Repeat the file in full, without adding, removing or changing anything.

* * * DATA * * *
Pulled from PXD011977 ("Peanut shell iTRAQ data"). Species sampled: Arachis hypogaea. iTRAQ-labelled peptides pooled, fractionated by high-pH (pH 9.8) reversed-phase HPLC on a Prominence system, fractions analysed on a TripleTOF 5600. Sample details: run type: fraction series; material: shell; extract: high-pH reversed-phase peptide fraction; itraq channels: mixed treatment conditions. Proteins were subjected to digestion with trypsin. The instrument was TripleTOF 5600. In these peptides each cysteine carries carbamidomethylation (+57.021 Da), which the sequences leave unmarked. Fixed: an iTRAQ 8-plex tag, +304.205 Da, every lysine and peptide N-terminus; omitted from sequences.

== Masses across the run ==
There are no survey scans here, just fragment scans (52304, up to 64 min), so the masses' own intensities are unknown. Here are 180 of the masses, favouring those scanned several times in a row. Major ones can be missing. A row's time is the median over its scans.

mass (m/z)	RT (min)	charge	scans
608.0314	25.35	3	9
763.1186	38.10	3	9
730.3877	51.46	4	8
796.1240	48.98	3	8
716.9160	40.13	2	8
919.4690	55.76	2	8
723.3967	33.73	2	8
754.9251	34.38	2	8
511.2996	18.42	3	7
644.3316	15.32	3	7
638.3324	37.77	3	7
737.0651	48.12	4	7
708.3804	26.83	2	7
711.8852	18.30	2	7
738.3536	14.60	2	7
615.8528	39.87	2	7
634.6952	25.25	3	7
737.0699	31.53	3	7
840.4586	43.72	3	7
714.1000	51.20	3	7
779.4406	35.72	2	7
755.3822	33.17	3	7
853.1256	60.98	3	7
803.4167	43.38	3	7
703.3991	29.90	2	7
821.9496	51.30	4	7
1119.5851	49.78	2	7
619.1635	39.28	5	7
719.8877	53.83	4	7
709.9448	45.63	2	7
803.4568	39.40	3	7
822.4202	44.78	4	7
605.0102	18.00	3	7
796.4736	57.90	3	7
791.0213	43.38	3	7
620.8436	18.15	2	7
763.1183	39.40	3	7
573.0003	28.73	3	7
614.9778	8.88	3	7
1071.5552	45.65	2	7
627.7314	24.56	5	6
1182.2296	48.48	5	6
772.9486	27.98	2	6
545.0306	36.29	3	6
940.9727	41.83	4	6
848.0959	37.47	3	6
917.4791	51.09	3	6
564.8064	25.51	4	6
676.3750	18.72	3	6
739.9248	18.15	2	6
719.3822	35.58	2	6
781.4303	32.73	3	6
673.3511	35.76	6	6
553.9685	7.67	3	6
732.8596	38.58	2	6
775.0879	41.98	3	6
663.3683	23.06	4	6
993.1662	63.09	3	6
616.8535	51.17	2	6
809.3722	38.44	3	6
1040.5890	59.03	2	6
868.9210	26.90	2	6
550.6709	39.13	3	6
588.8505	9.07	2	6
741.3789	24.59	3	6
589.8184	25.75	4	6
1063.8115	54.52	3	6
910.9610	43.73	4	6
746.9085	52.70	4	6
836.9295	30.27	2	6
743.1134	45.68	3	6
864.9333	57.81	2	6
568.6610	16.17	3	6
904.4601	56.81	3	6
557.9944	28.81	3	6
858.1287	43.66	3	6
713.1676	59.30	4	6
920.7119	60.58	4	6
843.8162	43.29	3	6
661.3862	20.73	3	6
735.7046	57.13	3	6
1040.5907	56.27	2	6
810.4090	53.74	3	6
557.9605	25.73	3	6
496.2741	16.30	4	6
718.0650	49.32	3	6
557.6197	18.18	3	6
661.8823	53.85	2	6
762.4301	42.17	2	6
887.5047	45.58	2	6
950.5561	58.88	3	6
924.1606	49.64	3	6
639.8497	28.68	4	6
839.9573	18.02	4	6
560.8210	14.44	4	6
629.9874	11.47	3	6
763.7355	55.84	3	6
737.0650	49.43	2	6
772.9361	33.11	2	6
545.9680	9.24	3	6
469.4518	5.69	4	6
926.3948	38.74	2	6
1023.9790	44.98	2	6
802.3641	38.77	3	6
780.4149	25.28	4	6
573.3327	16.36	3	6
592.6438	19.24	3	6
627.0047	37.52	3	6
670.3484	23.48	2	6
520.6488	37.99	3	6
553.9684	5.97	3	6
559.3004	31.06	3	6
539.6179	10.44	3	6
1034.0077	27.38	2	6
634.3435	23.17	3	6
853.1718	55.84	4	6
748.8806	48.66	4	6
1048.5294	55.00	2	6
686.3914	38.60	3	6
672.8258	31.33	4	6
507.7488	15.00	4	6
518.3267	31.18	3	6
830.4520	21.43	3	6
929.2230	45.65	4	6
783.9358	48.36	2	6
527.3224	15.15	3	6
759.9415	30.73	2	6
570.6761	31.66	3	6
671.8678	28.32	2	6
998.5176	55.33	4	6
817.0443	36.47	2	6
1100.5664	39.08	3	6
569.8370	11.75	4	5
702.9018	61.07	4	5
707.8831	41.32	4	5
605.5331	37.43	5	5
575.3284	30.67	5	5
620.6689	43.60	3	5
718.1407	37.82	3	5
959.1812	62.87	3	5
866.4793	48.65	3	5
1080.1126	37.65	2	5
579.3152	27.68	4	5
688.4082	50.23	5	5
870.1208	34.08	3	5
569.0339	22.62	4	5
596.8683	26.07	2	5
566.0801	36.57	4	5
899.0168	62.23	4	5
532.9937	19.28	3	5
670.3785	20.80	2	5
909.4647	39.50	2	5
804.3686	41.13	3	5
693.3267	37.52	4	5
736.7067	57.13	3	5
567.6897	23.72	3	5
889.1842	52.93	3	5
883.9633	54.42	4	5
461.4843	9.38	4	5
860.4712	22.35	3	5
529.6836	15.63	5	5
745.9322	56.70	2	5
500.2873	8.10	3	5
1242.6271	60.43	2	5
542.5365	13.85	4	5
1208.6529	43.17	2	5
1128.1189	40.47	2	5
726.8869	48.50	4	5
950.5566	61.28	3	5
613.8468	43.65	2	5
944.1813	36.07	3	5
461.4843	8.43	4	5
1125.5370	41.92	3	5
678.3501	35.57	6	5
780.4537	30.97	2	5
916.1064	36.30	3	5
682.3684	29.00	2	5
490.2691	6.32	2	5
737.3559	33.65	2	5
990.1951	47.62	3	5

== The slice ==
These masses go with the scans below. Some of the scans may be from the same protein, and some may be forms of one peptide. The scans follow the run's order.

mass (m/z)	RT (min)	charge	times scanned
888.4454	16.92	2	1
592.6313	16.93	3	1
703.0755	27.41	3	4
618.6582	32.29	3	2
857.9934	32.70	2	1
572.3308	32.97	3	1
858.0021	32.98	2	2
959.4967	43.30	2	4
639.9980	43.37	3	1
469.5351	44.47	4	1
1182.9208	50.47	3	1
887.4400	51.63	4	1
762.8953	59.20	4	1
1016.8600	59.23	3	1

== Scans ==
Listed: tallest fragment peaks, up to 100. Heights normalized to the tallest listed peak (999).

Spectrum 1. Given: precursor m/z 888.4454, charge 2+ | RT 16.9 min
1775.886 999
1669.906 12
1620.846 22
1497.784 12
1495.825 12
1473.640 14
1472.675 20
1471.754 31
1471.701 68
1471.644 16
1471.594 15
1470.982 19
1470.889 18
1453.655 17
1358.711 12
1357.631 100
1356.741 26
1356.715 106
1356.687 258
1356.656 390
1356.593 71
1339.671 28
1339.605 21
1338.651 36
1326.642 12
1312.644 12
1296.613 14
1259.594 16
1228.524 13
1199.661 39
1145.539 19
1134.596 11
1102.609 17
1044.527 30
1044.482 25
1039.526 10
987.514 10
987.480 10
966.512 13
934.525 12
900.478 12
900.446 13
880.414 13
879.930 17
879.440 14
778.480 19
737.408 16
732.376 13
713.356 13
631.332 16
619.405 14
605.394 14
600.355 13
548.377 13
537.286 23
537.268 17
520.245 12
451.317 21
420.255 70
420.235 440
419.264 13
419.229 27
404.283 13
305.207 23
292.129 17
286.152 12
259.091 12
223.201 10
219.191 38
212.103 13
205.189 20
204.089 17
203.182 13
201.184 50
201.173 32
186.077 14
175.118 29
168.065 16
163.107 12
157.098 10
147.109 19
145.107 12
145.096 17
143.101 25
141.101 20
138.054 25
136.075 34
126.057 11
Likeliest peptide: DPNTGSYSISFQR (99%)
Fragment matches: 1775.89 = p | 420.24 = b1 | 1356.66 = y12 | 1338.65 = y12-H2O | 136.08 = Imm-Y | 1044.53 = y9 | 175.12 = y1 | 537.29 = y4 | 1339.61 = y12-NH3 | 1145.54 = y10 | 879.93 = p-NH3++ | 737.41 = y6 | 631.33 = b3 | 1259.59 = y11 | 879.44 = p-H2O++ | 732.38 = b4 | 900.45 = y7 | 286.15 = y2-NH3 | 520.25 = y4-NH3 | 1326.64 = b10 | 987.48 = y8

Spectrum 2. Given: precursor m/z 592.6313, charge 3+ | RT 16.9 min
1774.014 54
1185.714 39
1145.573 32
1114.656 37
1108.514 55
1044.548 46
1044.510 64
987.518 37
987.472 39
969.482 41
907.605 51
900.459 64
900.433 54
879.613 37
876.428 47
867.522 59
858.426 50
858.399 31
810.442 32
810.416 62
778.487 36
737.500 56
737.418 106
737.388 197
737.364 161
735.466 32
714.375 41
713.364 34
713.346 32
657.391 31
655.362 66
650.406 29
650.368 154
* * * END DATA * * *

Pulled from PXD011977 ("Peanut shell iTRAQ data"). Species sampled: Arachis hypogaea. iTRAQ-labelled peptides pooled, fractionated by high-pH (pH 9.8) reversed-phase HPLC on a Prominence system, fractions analysed on a TripleTOF 5600. Sample details: run type: fraction series; material: shell; extract: high-pH reversed-phase peptide fraction; itraq channels: mixed treatment conditions. Proteins were subjected to digestion with trypsin. The instrument was TripleTOF 5600. In these peptides each cysteine carries carbamidomethylation (+57.021 Da), which the sequences leave unmarked. Fixed: an iTRAQ 8-plex tag, +304.205 Da, every lysine and peptide N-terminus; omitted from sequences.

== Masses across the run ==
There are no survey scans here, just fragment scans (52304, up to 64 min), so the masses' own intensities are unknown. Here are 180 of the masses, favouring those scanned several times in a row. Major ones can be missing. A row's time is the median over its scans.

mass (m/z)	RT (min)	charge	scans
608.0314	25.35	3	9
763.1186	38.10	3	9
730.3877	51.46	4	8
796.1240	48.98	3	8
716.9160	40.13	2	8
919.4690	55.76	2	8
723.3967	33.73	2	8
754.9251	34.38	2	8
511.2996	18.42	3	7
644.3316	15.32	3	7
638.3324	37.77	3	7
737.0651	48.12	4	7
708.3804	26.83	2	7
711.8852	18.30	2	7
738.3536	14.60	2	7
615.8528	39.87	2	7
634.6952	25.25	3	7
737.0699	31.53	3	7
840.4586	43.72	3	7
714.1000	51.20	3	7
779.4406	35.72	2	7
755.3822	33.17	3	7
853.1256	60.98	3	7
803.4167	43.38	3	7
703.3991	29.90	2	7
821.9496	51.30	4	7
1119.5851	49.78	2	7
619.1635	39.28	5	7
719.8877	53.83	4	7
709.9448	45.63	2	7
803.4568	39.40	3	7
822.4202	44.78	4	7
605.0102	18.00	3	7
796.4736	57.90	3	7
791.0213	43.38	3	7
620.8436	18.15	2	7
763.1183	39.40	3	7
573.0003	28.73	3	7
614.9778	8.88	3	7
1071.5552	45.65	2	7
627.7314	24.56	5	6
1182.2296	48.48	5	6
772.9486	27.98	2	6
545.0306	36.29	3	6
940.9727	41.83	4	6
848.0959	37.47	3	6
917.4791	51.09	3	6
564.8064	25.51	4	6
676.3750	18.72	3	6
739.9248	18.15	2	6
719.3822	35.58	2	6
781.4303	32.73	3	6
673.3511	35.76	6	6
553.9685	7.67	3	6
732.8596	38.58	2	6
775.0879	41.98	3	6
663.3683	23.06	4	6
993.1662	63.09	3	6
616.8535	51.17	2	6
809.3722	38.44	3	6
1040.5890	59.03	2	6
868.9210	26.90	2	6
550.6709	39.13	3	6
588.8505	9.07	2	6
741.3789	24.59	3	6
589.8184	25.75	4	6
1063.8115	54.52	3	6
910.9610	43.73	4	6
746.9085	52.70	4	6
836.9295	30.27	2	6
743.1134	45.68	3	6
864.9333	57.81	2	6
568.6610	16.17	3	6
904.4601	56.81	3	6
557.9944	28.81	3	6
858.1287	43.66	3	6
713.1676	59.30	4	6
920.7119	60.58	4	6
843.8162	43.29	3	6
661.3862	20.73	3	6
735.7046	57.13	3	6
1040.5907	56.27	2	6
810.4090	53.74	3	6
557.9605	25.73	3	6
496.2741	16.30	4	6
718.0650	49.32	3	6
557.6197	18.18	3	6
661.8823	53.85	2	6
762.4301	42.17	2	6
887.5047	45.58	2	6
950.5561	58.88	3	6
924.1606	49.64	3	6
639.8497	28.68	4	6
839.9573	18.02	4	6
560.8210	14.44	4	6
629.9874	11.47	3	6
763.7355	55.84	3	6
737.0650	49.43	2	6
772.9361	33.11	2	6
545.9680	9.24	3	6
469.4518	5.69	4	6
926.3948	38.74	2	6
1023.9790	44.98	2	6
802.3641	38.77	3	6
780.4149	25.28	4	6
573.3327	16.36	3	6
592.6438	19.24	3	6
627.0047	37.52	3	6
670.3484	23.48	2	6
520.6488	37.99	3	6
553.9684	5.97	3	6
559.3004	31.06	3	6
539.6179	10.44	3	6
1034.0077	27.38	2	6
634.3435	23.17	3	6
853.1718	55.84	4	6
748.8806	48.66	4	6
1048.5294	55.00	2	6
686.3914	38.60	3	6
672.8258	31.33	4	6
507.7488	15.00	4	6
518.3267	31.18	3	6
830.4520	21.43	3	6
929.2230	45.65	4	6
783.9358	48.36	2	6
527.3224	15.15	3	6
759.9415	30.73	2	6
570.6761	31.66	3	6
671.8678	28.32	2	6
998.5176	55.33	4	6
817.0443	36.47	2	6
1100.5664	39.08	3	6
569.8370	11.75	4	5
702.9018	61.07	4	5
707.8831	41.32	4	5
605.5331	37.43	5	5
575.3284	30.67	5	5
620.6689	43.60	3	5
718.1407	37.82	3	5
959.1812	62.87	3	5
866.4793	48.65	3	5
1080.1126	37.65	2	5
579.3152	27.68	4	5
688.4082	50.23	5	5
870.1208	34.08	3	5
569.0339	22.62	4	5
596.8683	26.07	2	5
566.0801	36.57	4	5
899.0168	62.23	4	5
532.9937	19.28	3	5
670.3785	20.80	2	5
909.4647	39.50	2	5
804.3686	41.13	3	5
693.3267	37.52	4	5
736.7067	57.13	3	5
567.6897	23.72	3	5
889.1842	52.93	3	5
883.9633	54.42	4	5
461.4843	9.38	4	5
860.4712	22.35	3	5
529.6836	15.63	5	5
745.9322	56.70	2	5
500.2873	8.10	3	5
1242.6271	60.43	2	5
542.5365	13.85	4	5
1208.6529	43.17	2	5
1128.1189	40.47	2	5
726.8869	48.50	4	5
950.5566	61.28	3	5
613.8468	43.65	2	5
944.1813	36.07	3	5
461.4843	8.43	4	5
1125.5370	41.92	3	5
678.3501	35.57	6	5
780.4537	30.97	2	5
916.1064	36.30	3	5
682.3684	29.00	2	5
490.2691	6.32	2	5
737.3559	33.65	2	5
990.1951	47.62	3	5

== The slice ==
These masses go with the scans below. Some of the scans may be from the same protein, and some may be forms of one peptide. The scans follow the run's order.

mass (m/z)	RT (min)	charge	times scanned
888.4454	16.92	2	1
592.6313	16.93	3	1
703.0755	27.41	3	4
618.6582	32.29	3	2
857.9934	32.70	2	1
572.3308	32.97	3	1
858.0021	32.98	2	2
959.4967	43.30	2	4
639.9980	43.37	3	1
469.5351	44.47	4	1
1182.9208	50.47	3	1
887.4400	51.63	4	1
762.8953	59.20	4	1
1016.8600	59.23	3	1

== Scans ==
Listed: tallest fragment peaks, up to 100. Heights normalized to the tallest listed peak (999).

Spectrum 1. Given: precursor m/z 888.4454, charge 2+ | RT 16.9 min
1775.886 999
1669.906 12
1620.846 22
1497.784 12
1495.825 12
1473.640 14
1472.675 20
1471.754 31
1471.701 68
1471.644 16
1471.594 15
1470.982 19
1470.889 18
1453.655 17
1358.711 12
1357.631 100
1356.741 26
1356.715 106
1356.687 258
1356.656 390
1356.593 71
1339.671 28
1339.605 21
1338.651 36
1326.642 12
1312.644 12
1296.613 14
1259.594 16
1228.524 13
1199.661 39
1145.539 19
1134.596 11
1102.609 17
1044.527 30
1044.482 25
1039.526 10
987.514 10
987.480 10
966.512 13
934.525 12
900.478 12
900.446 13
880.414 13
879.930 17
879.440 14
778.480 19
737.408 16
732.376 13
713.356 13
631.332 16
619.405 14
605.394 14
600.355 13
548.377 13
537.286 23
537.268 17
520.245 12
451.317 21
420.255 70
420.235 440
419.264 13
419.229 27
404.283 13
305.207 23
292.129 17
286.152 12
259.091 12
223.201 10
219.191 38
212.103 13
205.189 20
204.089 17
203.182 13
201.184 50
201.173 32
186.077 14
175.118 29
168.065 16
163.107 12
157.098 10
147.109 19
145.107 12
145.096 17
143.101 25
141.101 20
138.054 25
136.075 34
126.057 11
Likeliest peptide: DPNTGSYSISFQR (99%)
Fragment matches: 1775.89 = p | 420.24 = b1 | 1356.66 = y12 | 1338.65 = y12-H2O | 136.08 = Imm-Y | 1044.53 = y9 | 175.12 = y1 | 537.29 = y4 | 1339.61 = y12-NH3 | 1145.54 = y10 | 879.93 = p-NH3++ | 737.41 = y6 | 631.33 = b3 | 1259.59 = y11 | 879.44 = p-H2O++ | 732.38 = b4 | 900.45 = y7 | 286.15 = y2-NH3 | 520.25 = y4-NH3 | 1326.64 = b10 | 987.48 = y8

Spectrum 2. Given: precursor m/z 592.6313, charge 3+ | RT 16.9 min
1774.014 54
1185.714 39
1145.573 32
1114.656 37
1108.514 55
1044.548 46
1044.510 64
987.518 37
987.472 39
969.482 41
907.605 51
900.459 64
900.433 54
879.613 37
876.428 47
867.522 59
858.426 50
858.399 31
810.442 32
810.416 62
778.487 36
737.500 56
737.418 106
737.388 197
737.364 161
735.466 32
714.375 41
713.364 34
713.346 32
657.391 31
655.362 66
650.406 29
650.368 154